To calculate age accurately, we can still use the
*datediff *function, but we have to adjust. If you
replace
the straight *datediff *syntax I used earlier with
the
following, you'll get the result you looking for.

DateDiff("yyyy",[DOB],Now())

+Int(Format(Now(),"mmdd")

< Format([DOB],"mmdd"))

If you're copying and pasting this make sure you
eliminate line wraps.

Let's pull this apart. The first section *DateDiff("yyyy",
[DOB],Now())* is the same as before. However,
after this point we get into some tricky bits. Our goal is
avoid counting a year if the person has not yet had a
birthday.

The heart of this calculation takes place with the
following:

*+Int(Format(Now(),"mmdd")
*

*
*
Notice that that we have a format function that calls on
a date and formats it as Months and Days: *Format
(Now(),"mmdd"*. This happens twice; once with the
now function and once with our DOB field. It then
compares them with the < symbol.

The second tricky bit is the use of the less than "<"
symbol. We're comparing the two dates and saying
that the current month and day is a less than the
month and day of the birthday. One of two answers is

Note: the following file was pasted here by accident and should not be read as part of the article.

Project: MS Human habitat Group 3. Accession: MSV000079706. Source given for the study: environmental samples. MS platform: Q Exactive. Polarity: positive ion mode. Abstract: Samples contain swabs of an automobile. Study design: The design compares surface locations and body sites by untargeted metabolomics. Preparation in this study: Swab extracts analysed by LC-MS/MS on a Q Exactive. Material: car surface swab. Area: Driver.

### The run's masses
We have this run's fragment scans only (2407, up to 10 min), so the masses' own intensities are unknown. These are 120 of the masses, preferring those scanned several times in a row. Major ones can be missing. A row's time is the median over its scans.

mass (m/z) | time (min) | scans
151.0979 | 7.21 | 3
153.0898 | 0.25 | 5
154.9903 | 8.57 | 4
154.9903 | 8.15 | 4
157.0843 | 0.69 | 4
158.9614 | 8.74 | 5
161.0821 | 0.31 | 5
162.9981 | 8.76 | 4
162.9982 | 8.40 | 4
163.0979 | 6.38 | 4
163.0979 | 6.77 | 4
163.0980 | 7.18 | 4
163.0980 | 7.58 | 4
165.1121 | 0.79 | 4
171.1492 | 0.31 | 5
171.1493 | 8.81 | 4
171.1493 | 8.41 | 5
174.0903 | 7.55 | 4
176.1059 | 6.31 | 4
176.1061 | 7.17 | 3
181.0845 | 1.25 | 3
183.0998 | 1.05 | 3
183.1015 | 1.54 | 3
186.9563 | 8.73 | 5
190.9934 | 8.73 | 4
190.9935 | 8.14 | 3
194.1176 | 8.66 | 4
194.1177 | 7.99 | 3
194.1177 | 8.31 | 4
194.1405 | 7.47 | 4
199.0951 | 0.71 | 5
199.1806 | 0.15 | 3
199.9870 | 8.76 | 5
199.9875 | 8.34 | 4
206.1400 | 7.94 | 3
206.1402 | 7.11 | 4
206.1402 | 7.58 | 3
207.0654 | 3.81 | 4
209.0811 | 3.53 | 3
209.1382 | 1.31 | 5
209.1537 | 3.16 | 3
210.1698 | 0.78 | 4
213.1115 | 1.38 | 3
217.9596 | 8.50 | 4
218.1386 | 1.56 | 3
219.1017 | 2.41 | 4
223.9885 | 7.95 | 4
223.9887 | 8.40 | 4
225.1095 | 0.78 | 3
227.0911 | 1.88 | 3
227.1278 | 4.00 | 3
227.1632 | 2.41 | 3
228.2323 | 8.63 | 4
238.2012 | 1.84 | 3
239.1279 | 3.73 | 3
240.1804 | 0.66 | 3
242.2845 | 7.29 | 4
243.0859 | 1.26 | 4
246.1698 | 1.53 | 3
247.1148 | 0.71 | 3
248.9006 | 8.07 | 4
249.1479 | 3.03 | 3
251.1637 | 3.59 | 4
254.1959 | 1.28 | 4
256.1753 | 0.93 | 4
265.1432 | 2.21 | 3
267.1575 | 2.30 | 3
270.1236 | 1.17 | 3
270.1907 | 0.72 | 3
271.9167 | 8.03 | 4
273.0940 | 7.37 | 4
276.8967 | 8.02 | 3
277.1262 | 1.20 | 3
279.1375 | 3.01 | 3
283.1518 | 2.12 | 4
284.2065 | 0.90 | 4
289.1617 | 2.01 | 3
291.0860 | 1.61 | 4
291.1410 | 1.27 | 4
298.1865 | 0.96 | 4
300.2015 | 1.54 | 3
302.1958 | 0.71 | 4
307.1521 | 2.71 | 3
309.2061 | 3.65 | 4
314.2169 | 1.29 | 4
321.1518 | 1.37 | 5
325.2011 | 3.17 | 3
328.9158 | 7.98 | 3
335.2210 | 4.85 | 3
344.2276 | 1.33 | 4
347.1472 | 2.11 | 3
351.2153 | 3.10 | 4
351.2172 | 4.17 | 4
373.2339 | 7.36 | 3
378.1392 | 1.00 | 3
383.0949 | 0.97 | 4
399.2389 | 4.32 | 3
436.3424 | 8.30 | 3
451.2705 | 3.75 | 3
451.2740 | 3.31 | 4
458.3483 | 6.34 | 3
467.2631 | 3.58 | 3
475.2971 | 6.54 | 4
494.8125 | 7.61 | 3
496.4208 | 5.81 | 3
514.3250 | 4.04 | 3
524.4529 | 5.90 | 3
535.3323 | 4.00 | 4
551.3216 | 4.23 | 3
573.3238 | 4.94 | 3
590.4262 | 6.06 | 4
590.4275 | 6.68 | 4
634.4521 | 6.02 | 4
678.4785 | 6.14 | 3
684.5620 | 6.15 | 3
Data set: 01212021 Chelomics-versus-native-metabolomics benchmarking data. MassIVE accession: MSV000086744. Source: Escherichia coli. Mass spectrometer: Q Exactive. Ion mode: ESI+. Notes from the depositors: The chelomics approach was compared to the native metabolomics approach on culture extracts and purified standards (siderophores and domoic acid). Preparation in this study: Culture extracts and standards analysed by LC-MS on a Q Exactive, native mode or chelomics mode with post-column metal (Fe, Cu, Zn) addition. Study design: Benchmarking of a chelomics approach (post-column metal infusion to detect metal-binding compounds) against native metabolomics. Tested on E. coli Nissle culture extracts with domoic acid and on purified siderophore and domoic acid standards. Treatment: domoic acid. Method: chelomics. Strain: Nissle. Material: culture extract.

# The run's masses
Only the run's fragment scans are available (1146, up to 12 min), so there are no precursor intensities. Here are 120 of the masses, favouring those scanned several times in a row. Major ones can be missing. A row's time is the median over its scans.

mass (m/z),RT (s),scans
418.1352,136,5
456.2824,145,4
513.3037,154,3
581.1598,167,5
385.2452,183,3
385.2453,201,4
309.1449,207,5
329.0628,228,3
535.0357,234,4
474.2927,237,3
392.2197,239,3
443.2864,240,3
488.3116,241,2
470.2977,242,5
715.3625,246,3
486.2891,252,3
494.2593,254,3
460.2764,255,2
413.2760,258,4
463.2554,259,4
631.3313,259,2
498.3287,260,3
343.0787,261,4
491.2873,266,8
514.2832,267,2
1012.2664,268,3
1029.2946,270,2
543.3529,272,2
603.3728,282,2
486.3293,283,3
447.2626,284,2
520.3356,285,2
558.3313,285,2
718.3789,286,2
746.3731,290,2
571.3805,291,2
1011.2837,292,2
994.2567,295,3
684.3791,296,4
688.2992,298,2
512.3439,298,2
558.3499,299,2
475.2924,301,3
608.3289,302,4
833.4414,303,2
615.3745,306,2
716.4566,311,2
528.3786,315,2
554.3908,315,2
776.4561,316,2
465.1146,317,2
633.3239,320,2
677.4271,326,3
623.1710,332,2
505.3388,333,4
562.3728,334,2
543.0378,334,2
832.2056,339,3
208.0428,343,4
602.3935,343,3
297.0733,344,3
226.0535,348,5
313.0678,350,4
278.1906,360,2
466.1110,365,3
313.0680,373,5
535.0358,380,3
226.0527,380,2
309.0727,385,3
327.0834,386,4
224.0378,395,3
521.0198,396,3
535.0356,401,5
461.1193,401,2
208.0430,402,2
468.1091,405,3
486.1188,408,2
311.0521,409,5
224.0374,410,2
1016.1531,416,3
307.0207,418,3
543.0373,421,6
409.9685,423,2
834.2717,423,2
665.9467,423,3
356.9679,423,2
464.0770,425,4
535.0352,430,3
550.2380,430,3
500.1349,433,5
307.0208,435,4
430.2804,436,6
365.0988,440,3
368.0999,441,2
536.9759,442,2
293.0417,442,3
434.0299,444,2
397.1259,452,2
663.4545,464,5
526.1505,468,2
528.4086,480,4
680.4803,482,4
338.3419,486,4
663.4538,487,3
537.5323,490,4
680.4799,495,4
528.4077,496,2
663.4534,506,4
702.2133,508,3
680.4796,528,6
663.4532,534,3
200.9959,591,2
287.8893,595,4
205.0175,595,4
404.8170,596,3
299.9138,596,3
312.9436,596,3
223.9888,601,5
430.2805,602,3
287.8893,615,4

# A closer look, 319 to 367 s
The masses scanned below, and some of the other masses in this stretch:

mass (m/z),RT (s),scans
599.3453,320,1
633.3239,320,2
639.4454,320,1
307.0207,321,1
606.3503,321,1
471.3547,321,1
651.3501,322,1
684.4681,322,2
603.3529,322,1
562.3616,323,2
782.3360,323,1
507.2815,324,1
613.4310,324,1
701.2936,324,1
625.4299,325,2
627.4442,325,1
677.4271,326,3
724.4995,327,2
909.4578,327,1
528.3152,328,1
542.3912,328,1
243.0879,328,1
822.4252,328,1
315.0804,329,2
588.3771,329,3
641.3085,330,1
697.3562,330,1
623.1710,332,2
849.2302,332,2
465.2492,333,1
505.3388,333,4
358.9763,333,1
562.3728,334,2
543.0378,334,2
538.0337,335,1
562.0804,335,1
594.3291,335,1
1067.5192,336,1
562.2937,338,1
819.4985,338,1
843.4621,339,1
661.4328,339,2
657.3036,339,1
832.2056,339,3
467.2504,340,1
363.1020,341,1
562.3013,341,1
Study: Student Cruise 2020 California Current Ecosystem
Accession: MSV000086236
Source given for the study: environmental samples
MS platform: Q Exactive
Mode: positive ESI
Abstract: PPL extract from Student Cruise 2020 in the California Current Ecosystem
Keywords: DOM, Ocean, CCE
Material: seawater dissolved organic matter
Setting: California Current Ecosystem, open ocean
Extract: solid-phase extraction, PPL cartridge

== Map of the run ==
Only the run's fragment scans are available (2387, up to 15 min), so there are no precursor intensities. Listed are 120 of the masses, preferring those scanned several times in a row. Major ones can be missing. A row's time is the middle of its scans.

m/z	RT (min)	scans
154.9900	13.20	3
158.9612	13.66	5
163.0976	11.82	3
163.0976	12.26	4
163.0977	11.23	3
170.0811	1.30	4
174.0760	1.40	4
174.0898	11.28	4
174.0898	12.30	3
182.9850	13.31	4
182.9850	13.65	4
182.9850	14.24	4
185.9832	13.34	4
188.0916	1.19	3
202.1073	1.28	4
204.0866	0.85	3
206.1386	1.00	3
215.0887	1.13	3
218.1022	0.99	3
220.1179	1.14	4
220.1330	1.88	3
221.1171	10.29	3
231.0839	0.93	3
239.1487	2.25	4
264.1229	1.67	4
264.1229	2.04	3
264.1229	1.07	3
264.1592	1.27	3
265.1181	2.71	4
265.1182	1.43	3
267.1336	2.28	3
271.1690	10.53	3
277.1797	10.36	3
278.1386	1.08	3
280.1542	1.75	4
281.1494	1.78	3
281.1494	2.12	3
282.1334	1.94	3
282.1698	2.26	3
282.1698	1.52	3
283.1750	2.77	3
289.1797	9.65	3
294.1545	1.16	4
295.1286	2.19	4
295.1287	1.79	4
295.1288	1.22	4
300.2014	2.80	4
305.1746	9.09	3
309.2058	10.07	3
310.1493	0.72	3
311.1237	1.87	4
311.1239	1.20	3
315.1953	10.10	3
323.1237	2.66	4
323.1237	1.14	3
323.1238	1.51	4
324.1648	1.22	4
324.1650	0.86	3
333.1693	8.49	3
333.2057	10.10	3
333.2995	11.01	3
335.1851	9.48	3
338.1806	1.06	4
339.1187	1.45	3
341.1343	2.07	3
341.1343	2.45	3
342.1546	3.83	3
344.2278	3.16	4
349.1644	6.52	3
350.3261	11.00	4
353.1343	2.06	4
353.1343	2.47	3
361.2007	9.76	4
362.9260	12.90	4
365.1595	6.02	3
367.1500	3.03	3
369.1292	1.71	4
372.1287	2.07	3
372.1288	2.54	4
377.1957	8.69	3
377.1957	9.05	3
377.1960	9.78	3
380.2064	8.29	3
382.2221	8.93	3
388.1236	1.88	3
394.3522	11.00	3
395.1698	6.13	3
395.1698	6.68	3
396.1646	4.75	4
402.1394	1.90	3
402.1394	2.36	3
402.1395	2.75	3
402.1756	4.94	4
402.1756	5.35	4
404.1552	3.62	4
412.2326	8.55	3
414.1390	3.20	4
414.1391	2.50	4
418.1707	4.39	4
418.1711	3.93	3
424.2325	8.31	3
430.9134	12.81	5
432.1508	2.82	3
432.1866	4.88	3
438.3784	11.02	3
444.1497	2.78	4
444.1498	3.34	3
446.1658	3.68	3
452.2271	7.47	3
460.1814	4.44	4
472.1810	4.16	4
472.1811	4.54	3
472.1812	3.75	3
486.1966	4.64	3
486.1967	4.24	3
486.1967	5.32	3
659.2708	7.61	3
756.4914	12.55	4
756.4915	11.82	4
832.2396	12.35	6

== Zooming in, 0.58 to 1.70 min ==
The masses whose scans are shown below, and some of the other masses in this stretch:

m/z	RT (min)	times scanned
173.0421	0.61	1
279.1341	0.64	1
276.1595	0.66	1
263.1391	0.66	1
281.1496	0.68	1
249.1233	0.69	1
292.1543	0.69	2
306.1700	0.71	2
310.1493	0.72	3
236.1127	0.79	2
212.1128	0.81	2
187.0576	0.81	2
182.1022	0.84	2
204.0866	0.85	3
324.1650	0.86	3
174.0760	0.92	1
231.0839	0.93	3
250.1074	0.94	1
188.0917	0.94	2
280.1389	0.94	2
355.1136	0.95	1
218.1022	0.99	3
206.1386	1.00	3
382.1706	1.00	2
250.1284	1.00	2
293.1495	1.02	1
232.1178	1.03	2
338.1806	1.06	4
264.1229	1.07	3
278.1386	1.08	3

possible, either today is earlier in the year than the
birthday, or it is not. It returns the answer as a True or
False.

If something is true, Access stores this as a minus
one. If it is false, Access will interpret it as a zero. So if
the month and day is currently less than the month
and day of person's birthday, then we get a negative
1. Otherwise, we get a 0, which we then add back to
the number of years with the "+Int" command. The
*Int* serves to ensure that a whole number (an
integer for the math fans) is returned.

To be more succinct, the function as a whole takes the
difference in years and, if the person has not had a
birthday yet in the current year, it reduces the
calculation
by one.

Let's see, what happens in the query when these two
different functions are run next to each other.

Unless you're a developer or doing tricky date math,
it's not really critical that you understand each of the
elements of this approach. If you are a casual user,
feel free to just cut and paste the function and use it
whenever you need it. Of course, you'll want to validate
that it works the way you expect it will.